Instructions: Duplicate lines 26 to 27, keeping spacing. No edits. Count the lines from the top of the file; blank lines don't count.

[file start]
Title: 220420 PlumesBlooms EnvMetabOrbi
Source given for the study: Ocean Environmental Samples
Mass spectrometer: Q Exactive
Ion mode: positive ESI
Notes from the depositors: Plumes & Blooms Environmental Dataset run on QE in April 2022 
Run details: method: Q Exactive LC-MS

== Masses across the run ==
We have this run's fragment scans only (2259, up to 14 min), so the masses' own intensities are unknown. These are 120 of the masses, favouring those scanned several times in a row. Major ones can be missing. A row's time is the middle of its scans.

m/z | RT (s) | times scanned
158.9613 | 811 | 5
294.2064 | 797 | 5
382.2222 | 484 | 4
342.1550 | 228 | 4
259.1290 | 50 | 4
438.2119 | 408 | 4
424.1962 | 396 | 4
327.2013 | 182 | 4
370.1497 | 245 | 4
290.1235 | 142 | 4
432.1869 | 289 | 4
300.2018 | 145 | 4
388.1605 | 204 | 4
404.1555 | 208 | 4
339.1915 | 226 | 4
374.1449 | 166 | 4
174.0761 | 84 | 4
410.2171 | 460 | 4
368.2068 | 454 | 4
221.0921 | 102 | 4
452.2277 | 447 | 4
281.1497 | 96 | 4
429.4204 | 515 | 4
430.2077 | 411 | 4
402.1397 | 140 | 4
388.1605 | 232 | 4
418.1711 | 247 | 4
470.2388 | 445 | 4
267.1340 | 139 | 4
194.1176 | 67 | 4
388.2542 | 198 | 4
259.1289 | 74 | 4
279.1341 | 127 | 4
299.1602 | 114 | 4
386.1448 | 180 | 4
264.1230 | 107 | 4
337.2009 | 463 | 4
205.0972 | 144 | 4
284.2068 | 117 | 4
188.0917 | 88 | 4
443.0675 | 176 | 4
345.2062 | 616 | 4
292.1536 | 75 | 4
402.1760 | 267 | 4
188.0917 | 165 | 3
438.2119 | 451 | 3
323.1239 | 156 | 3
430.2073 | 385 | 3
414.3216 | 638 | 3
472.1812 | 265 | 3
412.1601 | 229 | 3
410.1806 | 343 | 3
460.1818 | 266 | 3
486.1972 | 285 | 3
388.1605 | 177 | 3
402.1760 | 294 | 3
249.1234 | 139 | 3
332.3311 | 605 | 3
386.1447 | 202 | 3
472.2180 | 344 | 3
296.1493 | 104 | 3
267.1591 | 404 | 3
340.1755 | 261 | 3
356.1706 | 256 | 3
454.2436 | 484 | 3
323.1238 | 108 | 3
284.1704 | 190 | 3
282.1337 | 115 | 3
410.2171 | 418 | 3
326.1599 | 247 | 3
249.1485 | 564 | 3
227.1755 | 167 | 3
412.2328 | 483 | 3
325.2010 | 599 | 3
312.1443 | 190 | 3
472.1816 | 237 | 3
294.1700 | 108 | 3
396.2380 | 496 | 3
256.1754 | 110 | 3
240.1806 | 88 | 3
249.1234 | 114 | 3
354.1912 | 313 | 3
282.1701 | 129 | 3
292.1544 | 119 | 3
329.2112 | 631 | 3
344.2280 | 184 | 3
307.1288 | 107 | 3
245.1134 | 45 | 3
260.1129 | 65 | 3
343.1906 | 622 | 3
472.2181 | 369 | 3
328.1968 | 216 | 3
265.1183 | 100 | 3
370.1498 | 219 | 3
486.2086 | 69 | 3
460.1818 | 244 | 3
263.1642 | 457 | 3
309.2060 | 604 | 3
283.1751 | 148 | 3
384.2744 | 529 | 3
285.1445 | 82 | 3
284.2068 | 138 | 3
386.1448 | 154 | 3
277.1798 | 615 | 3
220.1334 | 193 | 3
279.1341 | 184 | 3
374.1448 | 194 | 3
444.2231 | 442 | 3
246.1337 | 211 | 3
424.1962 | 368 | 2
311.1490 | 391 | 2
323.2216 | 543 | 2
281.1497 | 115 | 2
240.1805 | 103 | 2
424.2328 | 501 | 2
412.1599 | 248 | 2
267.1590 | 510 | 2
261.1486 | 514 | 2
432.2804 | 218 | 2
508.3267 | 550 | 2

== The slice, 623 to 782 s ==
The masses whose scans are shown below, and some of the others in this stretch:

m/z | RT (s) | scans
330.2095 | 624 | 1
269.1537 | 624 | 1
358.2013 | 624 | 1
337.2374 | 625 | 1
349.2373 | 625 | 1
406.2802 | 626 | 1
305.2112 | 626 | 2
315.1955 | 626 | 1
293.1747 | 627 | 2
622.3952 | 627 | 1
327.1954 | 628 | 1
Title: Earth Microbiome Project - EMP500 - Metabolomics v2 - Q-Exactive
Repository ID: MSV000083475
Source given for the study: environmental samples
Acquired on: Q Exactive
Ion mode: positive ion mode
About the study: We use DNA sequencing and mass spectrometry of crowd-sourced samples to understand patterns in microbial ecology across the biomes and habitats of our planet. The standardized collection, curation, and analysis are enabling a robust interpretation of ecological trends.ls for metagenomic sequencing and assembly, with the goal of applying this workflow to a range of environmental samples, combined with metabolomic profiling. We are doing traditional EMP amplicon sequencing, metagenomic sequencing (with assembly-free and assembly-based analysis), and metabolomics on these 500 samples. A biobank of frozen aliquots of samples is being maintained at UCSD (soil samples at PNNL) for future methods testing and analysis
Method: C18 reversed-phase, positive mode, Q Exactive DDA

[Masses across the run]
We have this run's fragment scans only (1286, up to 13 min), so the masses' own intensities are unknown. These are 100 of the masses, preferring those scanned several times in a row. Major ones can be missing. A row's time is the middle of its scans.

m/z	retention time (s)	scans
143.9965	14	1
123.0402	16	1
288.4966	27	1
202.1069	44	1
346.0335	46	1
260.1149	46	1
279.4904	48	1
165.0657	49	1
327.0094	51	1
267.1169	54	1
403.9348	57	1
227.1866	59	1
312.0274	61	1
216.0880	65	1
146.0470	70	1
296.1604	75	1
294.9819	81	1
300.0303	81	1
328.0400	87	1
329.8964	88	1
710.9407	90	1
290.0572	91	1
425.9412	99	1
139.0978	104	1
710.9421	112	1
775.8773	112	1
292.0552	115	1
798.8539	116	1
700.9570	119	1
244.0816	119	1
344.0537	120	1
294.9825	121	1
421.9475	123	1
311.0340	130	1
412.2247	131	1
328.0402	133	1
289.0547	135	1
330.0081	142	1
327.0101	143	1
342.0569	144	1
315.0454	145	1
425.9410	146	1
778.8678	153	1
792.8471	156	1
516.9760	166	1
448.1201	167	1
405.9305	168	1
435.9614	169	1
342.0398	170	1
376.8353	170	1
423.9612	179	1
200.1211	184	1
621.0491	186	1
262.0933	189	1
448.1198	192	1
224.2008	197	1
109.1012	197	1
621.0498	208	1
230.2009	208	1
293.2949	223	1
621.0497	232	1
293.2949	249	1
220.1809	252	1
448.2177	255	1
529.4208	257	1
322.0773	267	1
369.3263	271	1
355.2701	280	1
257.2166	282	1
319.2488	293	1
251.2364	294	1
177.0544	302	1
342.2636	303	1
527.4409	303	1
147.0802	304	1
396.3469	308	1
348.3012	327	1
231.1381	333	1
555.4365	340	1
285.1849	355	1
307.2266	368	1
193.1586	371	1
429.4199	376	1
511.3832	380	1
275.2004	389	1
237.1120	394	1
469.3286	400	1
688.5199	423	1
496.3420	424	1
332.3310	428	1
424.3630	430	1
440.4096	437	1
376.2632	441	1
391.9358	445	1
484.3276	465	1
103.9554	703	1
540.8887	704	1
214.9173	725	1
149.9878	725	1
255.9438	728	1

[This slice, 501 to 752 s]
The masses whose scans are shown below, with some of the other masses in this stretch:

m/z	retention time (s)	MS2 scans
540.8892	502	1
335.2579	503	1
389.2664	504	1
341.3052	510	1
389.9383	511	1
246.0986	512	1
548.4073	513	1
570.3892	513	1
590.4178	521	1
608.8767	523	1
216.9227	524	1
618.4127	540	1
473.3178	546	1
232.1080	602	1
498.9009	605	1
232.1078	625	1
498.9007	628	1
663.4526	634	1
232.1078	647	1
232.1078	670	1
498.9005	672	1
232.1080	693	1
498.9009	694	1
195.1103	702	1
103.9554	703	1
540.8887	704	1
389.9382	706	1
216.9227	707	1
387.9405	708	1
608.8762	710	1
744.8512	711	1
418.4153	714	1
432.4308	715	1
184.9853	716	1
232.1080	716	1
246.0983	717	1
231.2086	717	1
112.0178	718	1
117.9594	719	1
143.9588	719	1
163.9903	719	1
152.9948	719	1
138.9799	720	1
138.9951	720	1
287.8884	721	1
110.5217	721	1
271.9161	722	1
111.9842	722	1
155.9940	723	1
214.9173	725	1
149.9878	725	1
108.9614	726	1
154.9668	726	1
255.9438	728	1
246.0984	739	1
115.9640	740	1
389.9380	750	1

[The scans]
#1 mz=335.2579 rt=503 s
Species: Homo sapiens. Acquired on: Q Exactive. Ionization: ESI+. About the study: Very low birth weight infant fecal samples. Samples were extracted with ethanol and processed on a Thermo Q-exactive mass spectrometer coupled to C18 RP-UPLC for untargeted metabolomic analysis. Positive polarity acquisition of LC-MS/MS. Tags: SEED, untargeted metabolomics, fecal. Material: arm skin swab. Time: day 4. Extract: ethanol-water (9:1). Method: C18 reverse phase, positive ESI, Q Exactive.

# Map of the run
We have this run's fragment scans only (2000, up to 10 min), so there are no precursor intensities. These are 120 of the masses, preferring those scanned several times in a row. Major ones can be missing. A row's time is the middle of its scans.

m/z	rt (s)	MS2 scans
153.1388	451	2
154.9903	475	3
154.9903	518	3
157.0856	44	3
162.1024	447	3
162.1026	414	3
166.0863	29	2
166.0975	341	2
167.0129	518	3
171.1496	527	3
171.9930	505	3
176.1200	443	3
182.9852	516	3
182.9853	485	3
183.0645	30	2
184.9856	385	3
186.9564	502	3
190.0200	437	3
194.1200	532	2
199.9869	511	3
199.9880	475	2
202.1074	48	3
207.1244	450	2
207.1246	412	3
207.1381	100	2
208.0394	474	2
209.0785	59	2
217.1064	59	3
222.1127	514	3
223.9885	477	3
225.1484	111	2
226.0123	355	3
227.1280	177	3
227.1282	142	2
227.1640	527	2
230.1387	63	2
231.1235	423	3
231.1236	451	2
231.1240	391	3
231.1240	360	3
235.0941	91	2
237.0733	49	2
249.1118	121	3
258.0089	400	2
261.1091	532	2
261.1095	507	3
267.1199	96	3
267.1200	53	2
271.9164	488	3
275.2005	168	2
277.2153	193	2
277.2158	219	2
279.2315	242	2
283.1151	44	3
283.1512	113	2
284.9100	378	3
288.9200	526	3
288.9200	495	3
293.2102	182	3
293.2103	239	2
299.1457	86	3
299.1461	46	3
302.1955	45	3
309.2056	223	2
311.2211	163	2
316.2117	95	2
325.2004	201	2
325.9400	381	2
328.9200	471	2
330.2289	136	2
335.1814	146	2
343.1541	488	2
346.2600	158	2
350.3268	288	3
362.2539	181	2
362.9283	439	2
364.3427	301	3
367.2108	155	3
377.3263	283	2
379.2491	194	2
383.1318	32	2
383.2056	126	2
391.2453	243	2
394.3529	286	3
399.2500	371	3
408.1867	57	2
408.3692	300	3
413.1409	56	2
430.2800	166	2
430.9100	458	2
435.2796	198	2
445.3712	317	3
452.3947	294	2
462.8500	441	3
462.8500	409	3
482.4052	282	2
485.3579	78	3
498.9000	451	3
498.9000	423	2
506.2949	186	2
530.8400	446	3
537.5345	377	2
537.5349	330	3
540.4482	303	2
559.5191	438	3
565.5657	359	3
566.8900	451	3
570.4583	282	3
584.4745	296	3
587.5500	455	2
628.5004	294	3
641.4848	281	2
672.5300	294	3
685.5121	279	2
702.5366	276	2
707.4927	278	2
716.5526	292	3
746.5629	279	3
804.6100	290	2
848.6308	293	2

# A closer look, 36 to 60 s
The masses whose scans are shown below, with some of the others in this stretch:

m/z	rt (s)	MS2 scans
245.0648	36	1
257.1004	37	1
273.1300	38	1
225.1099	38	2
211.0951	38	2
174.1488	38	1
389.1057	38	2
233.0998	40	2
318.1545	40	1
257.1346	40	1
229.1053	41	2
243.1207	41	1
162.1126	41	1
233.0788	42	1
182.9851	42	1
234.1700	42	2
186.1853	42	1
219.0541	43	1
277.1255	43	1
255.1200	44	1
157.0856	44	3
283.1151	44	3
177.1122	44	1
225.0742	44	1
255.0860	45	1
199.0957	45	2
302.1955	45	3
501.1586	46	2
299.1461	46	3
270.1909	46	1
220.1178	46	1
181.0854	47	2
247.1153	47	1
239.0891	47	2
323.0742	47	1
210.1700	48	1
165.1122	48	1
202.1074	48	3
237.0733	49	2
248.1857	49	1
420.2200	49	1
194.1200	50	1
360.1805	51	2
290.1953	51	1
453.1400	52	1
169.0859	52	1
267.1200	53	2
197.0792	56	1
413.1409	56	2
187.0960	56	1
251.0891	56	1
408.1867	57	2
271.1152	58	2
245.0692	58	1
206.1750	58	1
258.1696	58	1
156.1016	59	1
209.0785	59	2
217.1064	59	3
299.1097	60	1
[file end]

174.0761 | 84 | 4
410.2171 | 460 | 4